Longevity Briefs: Using Light to Turn Bacteria into Chemical Factories

Posted on 14 September 2020

Longevity briefs provides a short summary of a novel research, medicine, or technology that caught the attention of our researchers in Oxford, due to its potential to improve our health, wellbeing, and longevity.

Beach scene with bacterial strains expressing different kinds of fluorescent protein, from the laboratory of the Nobel prize-winning biochemist Roger Tsien

Why is this research important: Bacteria is used to synthesize a lot of important chemicals such as insulin or biofuel. Genetic engineering allows to modify metabolic pathways in bacteria, so said chemicals can be synthesized. However, alterations can burden the cells, slowing down/inhibiting their growth and making them ineffective for mass-scale production. Switches are required for precise activation/deactivation of specific pathways to regulate bacteria growth and chemical production.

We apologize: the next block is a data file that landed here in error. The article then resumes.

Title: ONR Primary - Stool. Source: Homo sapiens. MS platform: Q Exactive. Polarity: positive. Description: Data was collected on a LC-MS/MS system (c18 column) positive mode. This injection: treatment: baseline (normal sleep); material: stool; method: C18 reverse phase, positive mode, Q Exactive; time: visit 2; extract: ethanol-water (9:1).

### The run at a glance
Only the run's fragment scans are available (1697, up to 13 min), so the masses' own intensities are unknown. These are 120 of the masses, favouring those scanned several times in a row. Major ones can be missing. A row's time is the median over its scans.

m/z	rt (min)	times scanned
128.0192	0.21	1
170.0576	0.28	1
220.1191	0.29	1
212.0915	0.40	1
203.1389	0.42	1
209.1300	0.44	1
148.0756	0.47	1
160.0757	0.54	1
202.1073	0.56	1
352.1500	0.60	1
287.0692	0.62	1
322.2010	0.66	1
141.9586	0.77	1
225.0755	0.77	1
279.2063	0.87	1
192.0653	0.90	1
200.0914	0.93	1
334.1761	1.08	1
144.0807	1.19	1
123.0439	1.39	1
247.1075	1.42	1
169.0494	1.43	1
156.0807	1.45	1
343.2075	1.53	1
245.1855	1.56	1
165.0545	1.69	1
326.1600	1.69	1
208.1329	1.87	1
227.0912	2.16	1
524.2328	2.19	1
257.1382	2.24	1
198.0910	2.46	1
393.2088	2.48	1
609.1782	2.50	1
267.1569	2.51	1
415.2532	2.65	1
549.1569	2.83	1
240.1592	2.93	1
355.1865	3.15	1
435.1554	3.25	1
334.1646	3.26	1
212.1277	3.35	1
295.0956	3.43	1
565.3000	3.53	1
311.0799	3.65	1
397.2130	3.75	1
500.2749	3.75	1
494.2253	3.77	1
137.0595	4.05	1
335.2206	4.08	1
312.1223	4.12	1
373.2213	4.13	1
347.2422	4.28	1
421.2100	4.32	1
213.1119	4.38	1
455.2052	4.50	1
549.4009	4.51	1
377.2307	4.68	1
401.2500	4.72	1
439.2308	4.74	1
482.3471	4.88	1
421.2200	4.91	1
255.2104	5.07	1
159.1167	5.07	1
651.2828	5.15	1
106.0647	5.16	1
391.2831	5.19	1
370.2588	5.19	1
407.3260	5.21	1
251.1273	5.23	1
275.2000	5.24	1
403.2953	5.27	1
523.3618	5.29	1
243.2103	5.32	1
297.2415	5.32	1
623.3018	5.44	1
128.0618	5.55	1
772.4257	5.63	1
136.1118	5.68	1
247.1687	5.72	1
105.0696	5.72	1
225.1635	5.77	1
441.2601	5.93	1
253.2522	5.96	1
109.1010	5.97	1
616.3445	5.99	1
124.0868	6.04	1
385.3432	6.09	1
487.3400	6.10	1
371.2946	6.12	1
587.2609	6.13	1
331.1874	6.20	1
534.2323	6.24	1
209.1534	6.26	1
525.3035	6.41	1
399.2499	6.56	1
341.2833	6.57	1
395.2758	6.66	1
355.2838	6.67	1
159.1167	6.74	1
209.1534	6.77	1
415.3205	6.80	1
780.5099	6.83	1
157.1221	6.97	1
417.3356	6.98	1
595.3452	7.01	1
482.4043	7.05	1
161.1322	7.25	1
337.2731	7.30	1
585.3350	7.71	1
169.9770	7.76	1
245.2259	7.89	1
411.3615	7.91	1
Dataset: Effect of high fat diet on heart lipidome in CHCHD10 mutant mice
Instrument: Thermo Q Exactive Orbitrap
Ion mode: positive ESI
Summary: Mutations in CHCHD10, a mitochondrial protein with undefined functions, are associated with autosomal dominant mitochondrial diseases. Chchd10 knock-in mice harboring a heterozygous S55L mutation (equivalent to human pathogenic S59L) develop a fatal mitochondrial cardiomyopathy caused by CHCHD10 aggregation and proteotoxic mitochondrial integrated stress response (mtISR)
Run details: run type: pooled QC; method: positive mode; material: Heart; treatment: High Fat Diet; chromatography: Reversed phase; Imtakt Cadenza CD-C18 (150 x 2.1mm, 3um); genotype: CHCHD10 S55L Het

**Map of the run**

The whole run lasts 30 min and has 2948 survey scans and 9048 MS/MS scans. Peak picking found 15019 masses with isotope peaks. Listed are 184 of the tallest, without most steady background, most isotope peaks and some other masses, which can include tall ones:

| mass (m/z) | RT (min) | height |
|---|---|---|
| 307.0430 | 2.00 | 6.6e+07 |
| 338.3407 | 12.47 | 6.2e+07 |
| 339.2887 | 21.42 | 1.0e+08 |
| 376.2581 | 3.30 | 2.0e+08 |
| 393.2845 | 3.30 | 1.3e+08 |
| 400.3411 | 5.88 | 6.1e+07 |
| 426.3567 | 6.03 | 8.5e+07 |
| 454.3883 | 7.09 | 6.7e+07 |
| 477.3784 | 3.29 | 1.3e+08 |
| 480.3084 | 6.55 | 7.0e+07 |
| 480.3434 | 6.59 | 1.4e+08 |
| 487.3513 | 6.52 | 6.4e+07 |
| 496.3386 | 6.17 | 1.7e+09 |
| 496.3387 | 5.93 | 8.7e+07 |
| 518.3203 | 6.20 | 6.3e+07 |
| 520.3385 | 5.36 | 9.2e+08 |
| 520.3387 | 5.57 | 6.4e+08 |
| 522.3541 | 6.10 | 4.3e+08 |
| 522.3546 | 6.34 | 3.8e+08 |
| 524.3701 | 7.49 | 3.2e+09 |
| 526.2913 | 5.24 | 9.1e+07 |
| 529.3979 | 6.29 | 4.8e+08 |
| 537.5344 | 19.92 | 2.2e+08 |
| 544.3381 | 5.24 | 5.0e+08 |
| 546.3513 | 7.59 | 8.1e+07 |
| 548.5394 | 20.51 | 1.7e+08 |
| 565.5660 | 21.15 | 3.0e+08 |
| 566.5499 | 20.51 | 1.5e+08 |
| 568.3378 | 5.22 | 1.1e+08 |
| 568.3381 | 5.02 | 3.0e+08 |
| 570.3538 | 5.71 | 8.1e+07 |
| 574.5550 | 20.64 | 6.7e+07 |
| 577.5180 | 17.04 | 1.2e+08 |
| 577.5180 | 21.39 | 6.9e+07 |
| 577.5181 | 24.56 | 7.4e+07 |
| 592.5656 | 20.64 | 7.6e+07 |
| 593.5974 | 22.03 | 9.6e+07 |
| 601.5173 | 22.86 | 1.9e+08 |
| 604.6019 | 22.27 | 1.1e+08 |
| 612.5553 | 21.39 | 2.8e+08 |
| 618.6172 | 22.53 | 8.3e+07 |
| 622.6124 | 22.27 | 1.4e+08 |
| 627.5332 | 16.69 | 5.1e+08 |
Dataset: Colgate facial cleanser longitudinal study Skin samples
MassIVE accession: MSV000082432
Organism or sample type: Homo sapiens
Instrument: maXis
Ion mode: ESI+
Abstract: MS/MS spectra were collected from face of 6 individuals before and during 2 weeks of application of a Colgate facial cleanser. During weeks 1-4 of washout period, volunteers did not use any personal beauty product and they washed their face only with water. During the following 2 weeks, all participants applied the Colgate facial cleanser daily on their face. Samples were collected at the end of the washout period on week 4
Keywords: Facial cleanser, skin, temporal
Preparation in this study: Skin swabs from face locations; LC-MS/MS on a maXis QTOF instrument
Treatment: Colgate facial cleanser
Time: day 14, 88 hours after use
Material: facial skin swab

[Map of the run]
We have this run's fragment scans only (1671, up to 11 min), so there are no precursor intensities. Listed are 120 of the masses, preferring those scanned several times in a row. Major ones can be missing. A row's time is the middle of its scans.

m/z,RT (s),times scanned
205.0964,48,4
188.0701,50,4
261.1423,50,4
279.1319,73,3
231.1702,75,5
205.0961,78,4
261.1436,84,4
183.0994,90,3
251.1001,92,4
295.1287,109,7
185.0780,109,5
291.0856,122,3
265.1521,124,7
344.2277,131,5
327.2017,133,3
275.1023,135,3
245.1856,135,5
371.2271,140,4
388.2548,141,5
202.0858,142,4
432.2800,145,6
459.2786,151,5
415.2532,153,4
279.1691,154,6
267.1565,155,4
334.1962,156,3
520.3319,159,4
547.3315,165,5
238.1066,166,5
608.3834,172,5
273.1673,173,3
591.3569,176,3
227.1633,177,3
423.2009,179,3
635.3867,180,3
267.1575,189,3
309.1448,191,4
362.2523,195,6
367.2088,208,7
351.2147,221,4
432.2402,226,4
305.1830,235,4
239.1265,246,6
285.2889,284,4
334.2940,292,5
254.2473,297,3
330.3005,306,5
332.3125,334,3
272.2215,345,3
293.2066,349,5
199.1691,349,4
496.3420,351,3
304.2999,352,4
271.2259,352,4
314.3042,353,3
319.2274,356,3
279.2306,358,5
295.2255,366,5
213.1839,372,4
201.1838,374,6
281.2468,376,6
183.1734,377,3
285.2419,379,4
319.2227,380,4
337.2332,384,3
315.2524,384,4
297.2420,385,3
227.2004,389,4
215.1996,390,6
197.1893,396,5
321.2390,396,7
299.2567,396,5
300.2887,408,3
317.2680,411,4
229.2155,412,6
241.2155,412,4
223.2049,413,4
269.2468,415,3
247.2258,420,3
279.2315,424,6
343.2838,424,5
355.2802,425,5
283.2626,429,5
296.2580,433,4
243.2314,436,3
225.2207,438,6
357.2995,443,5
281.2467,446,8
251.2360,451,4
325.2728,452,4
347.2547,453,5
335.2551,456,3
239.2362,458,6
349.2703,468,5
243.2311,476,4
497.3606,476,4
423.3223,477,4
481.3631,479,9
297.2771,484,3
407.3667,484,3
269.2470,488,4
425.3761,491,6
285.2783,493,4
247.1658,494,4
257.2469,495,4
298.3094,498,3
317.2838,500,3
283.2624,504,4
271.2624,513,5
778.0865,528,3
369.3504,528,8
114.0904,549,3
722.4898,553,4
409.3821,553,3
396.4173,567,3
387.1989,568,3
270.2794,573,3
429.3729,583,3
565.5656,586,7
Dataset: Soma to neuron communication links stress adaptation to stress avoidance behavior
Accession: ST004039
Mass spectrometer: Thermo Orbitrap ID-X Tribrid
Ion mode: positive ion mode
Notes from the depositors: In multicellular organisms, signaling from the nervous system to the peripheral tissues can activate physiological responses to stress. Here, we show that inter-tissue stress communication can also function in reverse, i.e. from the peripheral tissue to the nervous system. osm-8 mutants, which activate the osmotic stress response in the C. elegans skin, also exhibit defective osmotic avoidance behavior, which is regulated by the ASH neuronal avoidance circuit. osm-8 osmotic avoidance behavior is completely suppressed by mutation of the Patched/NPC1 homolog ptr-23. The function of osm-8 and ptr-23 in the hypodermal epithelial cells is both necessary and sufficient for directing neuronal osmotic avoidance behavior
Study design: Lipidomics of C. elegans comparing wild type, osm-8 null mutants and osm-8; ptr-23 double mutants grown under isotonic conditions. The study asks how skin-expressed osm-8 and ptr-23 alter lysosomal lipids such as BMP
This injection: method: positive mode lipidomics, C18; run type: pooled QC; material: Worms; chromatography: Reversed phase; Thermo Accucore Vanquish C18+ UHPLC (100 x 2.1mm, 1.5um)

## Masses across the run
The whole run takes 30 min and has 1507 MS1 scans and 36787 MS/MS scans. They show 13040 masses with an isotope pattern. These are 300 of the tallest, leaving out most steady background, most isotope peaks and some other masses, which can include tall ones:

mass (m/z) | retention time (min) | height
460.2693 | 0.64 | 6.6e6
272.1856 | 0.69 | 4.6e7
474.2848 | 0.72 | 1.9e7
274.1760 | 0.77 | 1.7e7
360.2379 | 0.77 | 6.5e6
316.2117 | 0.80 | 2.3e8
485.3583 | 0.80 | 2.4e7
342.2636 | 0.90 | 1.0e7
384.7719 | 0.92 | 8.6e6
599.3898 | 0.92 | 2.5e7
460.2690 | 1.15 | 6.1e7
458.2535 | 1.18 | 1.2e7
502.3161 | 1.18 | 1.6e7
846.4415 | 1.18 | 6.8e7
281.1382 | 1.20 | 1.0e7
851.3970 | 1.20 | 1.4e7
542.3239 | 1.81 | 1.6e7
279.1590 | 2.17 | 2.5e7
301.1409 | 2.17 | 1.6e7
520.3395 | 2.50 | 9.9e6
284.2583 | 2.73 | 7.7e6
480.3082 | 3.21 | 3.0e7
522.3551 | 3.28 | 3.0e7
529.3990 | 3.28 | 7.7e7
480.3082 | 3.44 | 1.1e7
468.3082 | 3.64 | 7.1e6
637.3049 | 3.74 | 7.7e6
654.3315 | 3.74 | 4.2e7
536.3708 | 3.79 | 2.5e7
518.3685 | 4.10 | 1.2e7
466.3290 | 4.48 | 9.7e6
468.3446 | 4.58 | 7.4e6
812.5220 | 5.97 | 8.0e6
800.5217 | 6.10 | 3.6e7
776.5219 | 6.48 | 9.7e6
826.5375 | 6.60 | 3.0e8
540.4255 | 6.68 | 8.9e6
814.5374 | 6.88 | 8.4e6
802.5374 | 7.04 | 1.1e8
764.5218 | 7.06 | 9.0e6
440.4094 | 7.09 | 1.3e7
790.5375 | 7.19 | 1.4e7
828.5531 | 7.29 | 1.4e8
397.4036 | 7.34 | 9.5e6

What did the researchers do: In this study, researchers have developed an optical switch that does not rely on chemical inducer.

Key takeaway(s) from this research: Optical switch is far more economically efficient than a chemical one, as light is cheaper. Also, it is more precise, as chemical switches are heavily dependent on diffusion rates, thus not all bacteria begin to synthesize desired product.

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